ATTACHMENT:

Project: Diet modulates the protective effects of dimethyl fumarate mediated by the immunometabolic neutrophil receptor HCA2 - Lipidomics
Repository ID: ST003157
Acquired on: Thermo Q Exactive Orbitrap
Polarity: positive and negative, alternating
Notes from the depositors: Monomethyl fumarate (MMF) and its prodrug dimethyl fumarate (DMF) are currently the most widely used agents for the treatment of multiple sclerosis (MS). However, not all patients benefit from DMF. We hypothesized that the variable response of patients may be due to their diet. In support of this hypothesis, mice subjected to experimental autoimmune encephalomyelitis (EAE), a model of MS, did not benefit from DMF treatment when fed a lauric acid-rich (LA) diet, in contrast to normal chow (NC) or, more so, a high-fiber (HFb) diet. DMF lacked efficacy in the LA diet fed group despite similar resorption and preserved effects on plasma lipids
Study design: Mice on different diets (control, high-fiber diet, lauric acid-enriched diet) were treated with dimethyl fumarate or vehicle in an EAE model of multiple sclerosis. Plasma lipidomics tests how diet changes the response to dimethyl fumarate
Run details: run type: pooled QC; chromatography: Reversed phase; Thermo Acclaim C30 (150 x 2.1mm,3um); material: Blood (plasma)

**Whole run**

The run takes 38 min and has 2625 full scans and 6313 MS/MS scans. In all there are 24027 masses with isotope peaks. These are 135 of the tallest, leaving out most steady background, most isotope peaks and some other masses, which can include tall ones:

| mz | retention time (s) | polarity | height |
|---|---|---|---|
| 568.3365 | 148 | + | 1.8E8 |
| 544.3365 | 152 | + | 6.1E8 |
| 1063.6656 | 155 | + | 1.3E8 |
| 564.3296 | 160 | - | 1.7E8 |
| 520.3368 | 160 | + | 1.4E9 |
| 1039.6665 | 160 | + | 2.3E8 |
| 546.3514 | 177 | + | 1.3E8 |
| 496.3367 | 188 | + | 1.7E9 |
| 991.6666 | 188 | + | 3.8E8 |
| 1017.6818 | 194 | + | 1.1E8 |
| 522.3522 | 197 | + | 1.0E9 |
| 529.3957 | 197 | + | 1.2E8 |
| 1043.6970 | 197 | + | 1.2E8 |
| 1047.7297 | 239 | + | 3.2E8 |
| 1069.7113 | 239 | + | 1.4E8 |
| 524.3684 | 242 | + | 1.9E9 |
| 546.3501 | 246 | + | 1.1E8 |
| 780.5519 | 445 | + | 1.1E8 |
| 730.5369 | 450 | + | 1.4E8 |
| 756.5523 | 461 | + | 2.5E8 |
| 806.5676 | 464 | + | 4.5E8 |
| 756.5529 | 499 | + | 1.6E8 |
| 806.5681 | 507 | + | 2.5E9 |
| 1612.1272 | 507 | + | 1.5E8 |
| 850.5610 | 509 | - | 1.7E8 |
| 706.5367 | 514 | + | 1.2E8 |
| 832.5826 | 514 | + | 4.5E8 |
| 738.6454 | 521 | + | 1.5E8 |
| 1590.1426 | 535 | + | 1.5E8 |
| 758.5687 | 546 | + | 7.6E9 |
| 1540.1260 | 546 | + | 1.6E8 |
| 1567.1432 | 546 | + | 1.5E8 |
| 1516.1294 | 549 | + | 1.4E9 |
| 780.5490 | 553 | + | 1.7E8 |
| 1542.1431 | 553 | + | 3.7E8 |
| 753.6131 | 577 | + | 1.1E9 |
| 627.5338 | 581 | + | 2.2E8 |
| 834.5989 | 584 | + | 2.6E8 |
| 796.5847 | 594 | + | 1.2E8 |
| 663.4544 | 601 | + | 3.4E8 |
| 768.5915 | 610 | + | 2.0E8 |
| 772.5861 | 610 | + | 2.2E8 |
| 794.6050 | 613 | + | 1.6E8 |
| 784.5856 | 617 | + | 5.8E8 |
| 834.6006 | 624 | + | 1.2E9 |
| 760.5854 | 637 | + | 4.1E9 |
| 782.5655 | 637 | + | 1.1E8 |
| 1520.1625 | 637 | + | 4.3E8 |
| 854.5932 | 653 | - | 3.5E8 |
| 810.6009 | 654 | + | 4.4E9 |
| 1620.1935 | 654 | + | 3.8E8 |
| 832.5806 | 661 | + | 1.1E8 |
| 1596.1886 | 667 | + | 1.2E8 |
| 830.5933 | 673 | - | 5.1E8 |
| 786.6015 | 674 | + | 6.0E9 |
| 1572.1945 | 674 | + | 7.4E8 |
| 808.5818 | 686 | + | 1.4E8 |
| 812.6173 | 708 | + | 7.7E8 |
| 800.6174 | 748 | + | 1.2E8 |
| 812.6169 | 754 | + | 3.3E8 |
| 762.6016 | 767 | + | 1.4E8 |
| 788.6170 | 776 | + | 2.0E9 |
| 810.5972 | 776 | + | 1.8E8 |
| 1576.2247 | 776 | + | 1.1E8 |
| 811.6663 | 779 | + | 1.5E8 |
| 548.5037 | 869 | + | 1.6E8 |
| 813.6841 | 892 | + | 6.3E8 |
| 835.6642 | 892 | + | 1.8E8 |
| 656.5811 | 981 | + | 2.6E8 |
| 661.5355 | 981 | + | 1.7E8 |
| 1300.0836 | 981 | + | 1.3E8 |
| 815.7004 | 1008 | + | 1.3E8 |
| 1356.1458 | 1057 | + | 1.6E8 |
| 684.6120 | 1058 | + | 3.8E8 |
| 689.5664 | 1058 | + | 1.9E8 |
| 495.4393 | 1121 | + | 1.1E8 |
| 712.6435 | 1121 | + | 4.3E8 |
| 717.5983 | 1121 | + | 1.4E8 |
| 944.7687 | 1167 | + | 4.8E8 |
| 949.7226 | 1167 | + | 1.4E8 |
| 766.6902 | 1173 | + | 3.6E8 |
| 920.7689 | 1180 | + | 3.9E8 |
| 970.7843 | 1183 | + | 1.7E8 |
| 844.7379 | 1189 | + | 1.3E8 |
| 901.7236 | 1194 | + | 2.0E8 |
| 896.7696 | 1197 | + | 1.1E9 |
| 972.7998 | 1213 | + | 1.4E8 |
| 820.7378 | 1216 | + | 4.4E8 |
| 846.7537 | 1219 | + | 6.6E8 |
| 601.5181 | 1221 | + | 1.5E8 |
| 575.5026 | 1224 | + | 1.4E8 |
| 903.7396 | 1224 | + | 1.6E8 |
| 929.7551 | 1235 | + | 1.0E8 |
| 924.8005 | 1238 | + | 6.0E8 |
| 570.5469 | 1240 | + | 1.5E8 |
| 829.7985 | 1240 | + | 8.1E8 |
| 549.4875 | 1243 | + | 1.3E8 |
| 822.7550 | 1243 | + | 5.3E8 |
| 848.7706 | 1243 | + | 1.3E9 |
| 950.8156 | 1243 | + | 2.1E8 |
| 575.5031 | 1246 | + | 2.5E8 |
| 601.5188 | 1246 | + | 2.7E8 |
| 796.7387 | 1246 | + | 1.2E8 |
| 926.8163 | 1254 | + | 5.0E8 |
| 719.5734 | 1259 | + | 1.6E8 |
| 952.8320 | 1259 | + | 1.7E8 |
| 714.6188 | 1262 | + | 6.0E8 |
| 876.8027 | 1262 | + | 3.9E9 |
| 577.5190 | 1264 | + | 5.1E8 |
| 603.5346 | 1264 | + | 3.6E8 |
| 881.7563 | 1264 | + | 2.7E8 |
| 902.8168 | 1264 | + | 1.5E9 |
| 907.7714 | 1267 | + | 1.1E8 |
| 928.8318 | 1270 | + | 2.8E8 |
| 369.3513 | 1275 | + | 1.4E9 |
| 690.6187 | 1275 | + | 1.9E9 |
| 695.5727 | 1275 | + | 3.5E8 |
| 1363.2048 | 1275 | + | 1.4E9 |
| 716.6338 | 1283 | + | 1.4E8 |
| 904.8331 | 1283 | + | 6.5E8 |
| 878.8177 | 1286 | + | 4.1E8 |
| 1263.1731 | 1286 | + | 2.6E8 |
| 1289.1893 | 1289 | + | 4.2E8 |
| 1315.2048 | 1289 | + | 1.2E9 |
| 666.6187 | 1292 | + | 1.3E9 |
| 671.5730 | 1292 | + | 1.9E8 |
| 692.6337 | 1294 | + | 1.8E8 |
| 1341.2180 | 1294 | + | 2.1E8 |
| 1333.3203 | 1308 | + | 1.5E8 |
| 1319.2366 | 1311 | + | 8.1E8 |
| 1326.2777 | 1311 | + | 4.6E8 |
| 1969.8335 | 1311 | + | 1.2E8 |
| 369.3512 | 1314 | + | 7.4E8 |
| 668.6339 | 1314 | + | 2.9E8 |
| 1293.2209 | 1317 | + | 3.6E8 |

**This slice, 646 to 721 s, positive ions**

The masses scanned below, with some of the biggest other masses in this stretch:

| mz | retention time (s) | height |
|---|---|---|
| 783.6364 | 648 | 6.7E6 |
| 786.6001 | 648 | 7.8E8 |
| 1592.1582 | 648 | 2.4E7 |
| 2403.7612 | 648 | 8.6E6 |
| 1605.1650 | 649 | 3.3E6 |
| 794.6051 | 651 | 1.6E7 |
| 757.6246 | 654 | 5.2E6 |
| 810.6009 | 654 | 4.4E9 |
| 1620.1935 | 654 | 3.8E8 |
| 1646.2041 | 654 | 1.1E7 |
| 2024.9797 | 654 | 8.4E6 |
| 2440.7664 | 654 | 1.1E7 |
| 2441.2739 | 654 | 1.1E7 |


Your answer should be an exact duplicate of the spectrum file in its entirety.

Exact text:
Project: Diet modulates the protective effects of dimethyl fumarate mediated by the immunometabolic neutrophil receptor HCA2 - Lipidomics
Repository ID: ST003157
Acquired on: Thermo Q Exactive Orbitrap
Polarity: positive and negative, alternating
Notes from the depositors: Monomethyl fumarate (MMF) and its prodrug dimethyl fumarate (DMF) are currently the most widely used agents for the treatment of multiple sclerosis (MS). However, not all patients benefit from DMF. We hypothesized that the variable response of patients may be due to their diet. In support of this hypothesis, mice subjected to experimental autoimmune encephalomyelitis (EAE), a model of MS, did not benefit from DMF treatment when fed a lauric acid-rich (LA) diet, in contrast to normal chow (NC) or, more so, a high-fiber (HFb) diet. DMF lacked efficacy in the LA diet fed group despite similar resorption and preserved effects on plasma lipids
Study design: Mice on different diets (control, high-fiber diet, lauric acid-enriched diet) were treated with dimethyl fumarate or vehicle in an EAE model of multiple sclerosis. Plasma lipidomics tests how diet changes the response to dimethyl fumarate
Run details: run type: pooled QC; chromatography: Reversed phase; Thermo Acclaim C30 (150 x 2.1mm,3um); material: Blood (plasma)

**Whole run**

The run takes 38 min and has 2625 full scans and 6313 MS/MS scans. In all there are 24027 masses with isotope peaks. These are 135 of the tallest, leaving out most steady background, most isotope peaks and some other masses, which can include tall ones:

| mz | retention time (s) | polarity | height |
|---|---|---|---|
| 568.3365 | 148 | + | 1.8E8 |
| 544.3365 | 152 | + | 6.1E8 |
| 1063.6656 | 155 | + | 1.3E8 |
| 564.3296 | 160 | - | 1.7E8 |
| 520.3368 | 160 | + | 1.4E9 |
| 1039.6665 | 160 | + | 2.3E8 |
| 546.3514 | 177 | + | 1.3E8 |
| 496.3367 | 188 | + | 1.7E9 |
| 991.6666 | 188 | + | 3.8E8 |
| 1017.6818 | 194 | + | 1.1E8 |
| 522.3522 | 197 | + | 1.0E9 |
| 529.3957 | 197 | + | 1.2E8 |
| 1043.6970 | 197 | + | 1.2E8 |
| 1047.7297 | 239 | + | 3.2E8 |
| 1069.7113 | 239 | + | 1.4E8 |
| 524.3684 | 242 | + | 1.9E9 |
| 546.3501 | 246 | + | 1.1E8 |
| 780.5519 | 445 | + | 1.1E8 |
| 730.5369 | 450 | + | 1.4E8 |
| 756.5523 | 461 | + | 2.5E8 |
| 806.5676 | 464 | + | 4.5E8 |
| 756.5529 | 499 | + | 1.6E8 |
| 806.5681 | 507 | + | 2.5E9 |
| 1612.1272 | 507 | + | 1.5E8 |
| 850.5610 | 509 | - | 1.7E8 |
| 706.5367 | 514 | + | 1.2E8 |
| 832.5826 | 514 | + | 4.5E8 |
| 738.6454 | 521 | + | 1.5E8 |
| 1590.1426 | 535 | + | 1.5E8 |
| 758.5687 | 546 | + | 7.6E9 |
| 1540.1260 | 546 | + | 1.6E8 |
| 1567.1432 | 546 | + | 1.5E8 |
| 1516.1294 | 549 | + | 1.4E9 |
| 780.5490 | 553 | + | 1.7E8 |
| 1542.1431 | 553 | + | 3.7E8 |
| 753.6131 | 577 | + | 1.1E9 |
| 627.5338 | 581 | + | 2.2E8 |
| 834.5989 | 584 | + | 2.6E8 |
| 796.5847 | 594 | + | 1.2E8 |
| 663.4544 | 601 | + | 3.4E8 |
| 768.5915 | 610 | + | 2.0E8 |
| 772.5861 | 610 | + | 2.2E8 |
| 794.6050 | 613 | + | 1.6E8 |
| 784.5856 | 617 | + | 5.8E8 |
| 834.6006 | 624 | + | 1.2E9 |
| 760.5854 | 637 | + | 4.1E9 |
| 782.5655 | 637 | + | 1.1E8 |
| 1520.1625 | 637 | + | 4.3E8 |
| 854.5932 | 653 | - | 3.5E8 |
| 810.6009 | 654 | + | 4.4E9 |
| 1620.1935 | 654 | + | 3.8E8 |
| 832.5806 | 661 | + | 1.1E8 |
| 1596.1886 | 667 | + | 1.2E8 |
| 830.5933 | 673 | - | 5.1E8 |
| 786.6015 | 674 | + | 6.0E9 |
| 1572.1945 | 674 | + | 7.4E8 |
| 808.5818 | 686 | + | 1.4E8 |
| 812.6173 | 708 | + | 7.7E8 |
| 800.6174 | 748 | + | 1.2E8 |
| 812.6169 | 754 | + | 3.3E8 |
| 762.6016 | 767 | + | 1.4E8 |
| 788.6170 | 776 | + | 2.0E9 |
| 810.5972 | 776 | + | 1.8E8 |
| 1576.2247 | 776 | + | 1.1E8 |
| 811.6663 | 779 | + | 1.5E8 |
| 548.5037 | 869 | + | 1.6E8 |
| 813.6841 | 892 | + | 6.3E8 |
| 835.6642 | 892 | + | 1.8E8 |
| 656.5811 | 981 | + | 2.6E8 |
| 661.5355 | 981 | + | 1.7E8 |
| 1300.0836 | 981 | + | 1.3E8 |
| 815.7004 | 1008 | + | 1.3E8 |
| 1356.1458 | 1057 | + | 1.6E8 |
| 684.6120 | 1058 | + | 3.8E8 |
| 689.5664 | 1058 | + | 1.9E8 |
| 495.4393 | 1121 | + | 1.1E8 |
| 712.6435 | 1121 | + | 4.3E8 |
| 717.5983 | 1121 | + | 1.4E8 |
| 944.7687 | 1167 | + | 4.8E8 |
| 949.7226 | 1167 | + | 1.4E8 |
| 766.6902 | 1173 | + | 3.6E8 |
| 920.7689 | 1180 | + | 3.9E8 |
| 970.7843 | 1183 | + | 1.7E8 |
| 844.7379 | 1189 | + | 1.3E8 |
| 901.7236 | 1194 | + | 2.0E8 |
| 896.7696 | 1197 | + | 1.1E9 |
| 972.7998 | 1213 | + | 1.4E8 |
| 820.7378 | 1216 | + | 4.4E8 |
| 846.7537 | 1219 | + | 6.6E8 |
| 601.5181 | 1221 | + | 1.5E8 |
| 575.5026 | 1224 | + | 1.4E8 |
| 903.7396 | 1224 | + | 1.6E8 |
| 929.7551 | 1235 | + | 1.0E8 |
| 924.8005 | 1238 | + | 6.0E8 |
| 570.5469 | 1240 | + | 1.5E8 |
| 829.7985 | 1240 | + | 8.1E8 |
| 549.4875 | 1243 | + | 1.3E8 |
| 822.7550 | 1243 | + | 5.3E8 |
| 848.7706 | 1243 | + | 1.3E9 |
| 950.8156 | 1243 | + | 2.1E8 |
| 575.5031 | 1246 | + | 2.5E8 |
| 601.5188 | 1246 | + | 2.7E8 |
| 796.7387 | 1246 | + | 1.2E8 |
| 926.8163 | 1254 | + | 5.0E8 |
| 719.5734 | 1259 | + | 1.6E8 |
| 952.8320 | 1259 | + | 1.7E8 |
| 714.6188 | 1262 | + | 6.0E8 |
| 876.8027 | 1262 | + | 3.9E9 |
| 577.5190 | 1264 | + | 5.1E8 |
| 603.5346 | 1264 | + | 3.6E8 |
| 881.7563 | 1264 | + | 2.7E8 |
| 902.8168 | 1264 | + | 1.5E9 |
| 907.7714 | 1267 | + | 1.1E8 |
| 928.8318 | 1270 | + | 2.8E8 |
| 369.3513 | 1275 | + | 1.4E9 |
| 690.6187 | 1275 | + | 1.9E9 |
| 695.5727 | 1275 | + | 3.5E8 |
| 1363.2048 | 1275 | + | 1.4E9 |
| 716.6338 | 1283 | + | 1.4E8 |
| 904.8331 | 1283 | + | 6.5E8 |
| 878.8177 | 1286 | + | 4.1E8 |
| 1263.1731 | 1286 | + | 2.6E8 |
| 1289.1893 | 1289 | + | 4.2E8 |
| 1315.2048 | 1289 | + | 1.2E9 |
| 666.6187 | 1292 | + | 1.3E9 |
| 671.5730 | 1292 | + | 1.9E8 |
| 692.6337 | 1294 | + | 1.8E8 |
| 1341.2180 | 1294 | + | 2.1E8 |
| 1333.3203 | 1308 | + | 1.5E8 |
| 1319.2366 | 1311 | + | 8.1E8 |
| 1326.2777 | 1311 | + | 4.6E8 |
| 1969.8335 | 1311 | + | 1.2E8 |
| 369.3512 | 1314 | + | 7.4E8 |
| 668.6339 | 1314 | + | 2.9E8 |
| 1293.2209 | 1317 | + | 3.6E8 |

**This slice, 646 to 721 s, positive ions**

The masses scanned below, with some of the biggest other masses in this stretch:

| mz | retention time (s) | height |
|---|---|---|
| 783.6364 | 648 | 6.7E6 |
| 786.6001 | 648 | 7.8E8 |
| 1592.1582 | 648 | 2.4E7 |
| 2403.7612 | 648 | 8.6E6 |
| 1605.1650 | 649 | 3.3E6 |
| 794.6051 | 651 | 1.6E7 |
| 757.6246 | 654 | 5.2E6 |
| 810.6009 | 654 | 4.4E9 |
| 1620.1935 | 654 | 3.8E8 |
| 1646.2041 | 654 | 1.1E7 |
| 2024.9797 | 654 | 8.4E6 |
| 2440.7664 | 654 | 1.1E7 |
| 2441.2739 | 654 | 1.1E7 |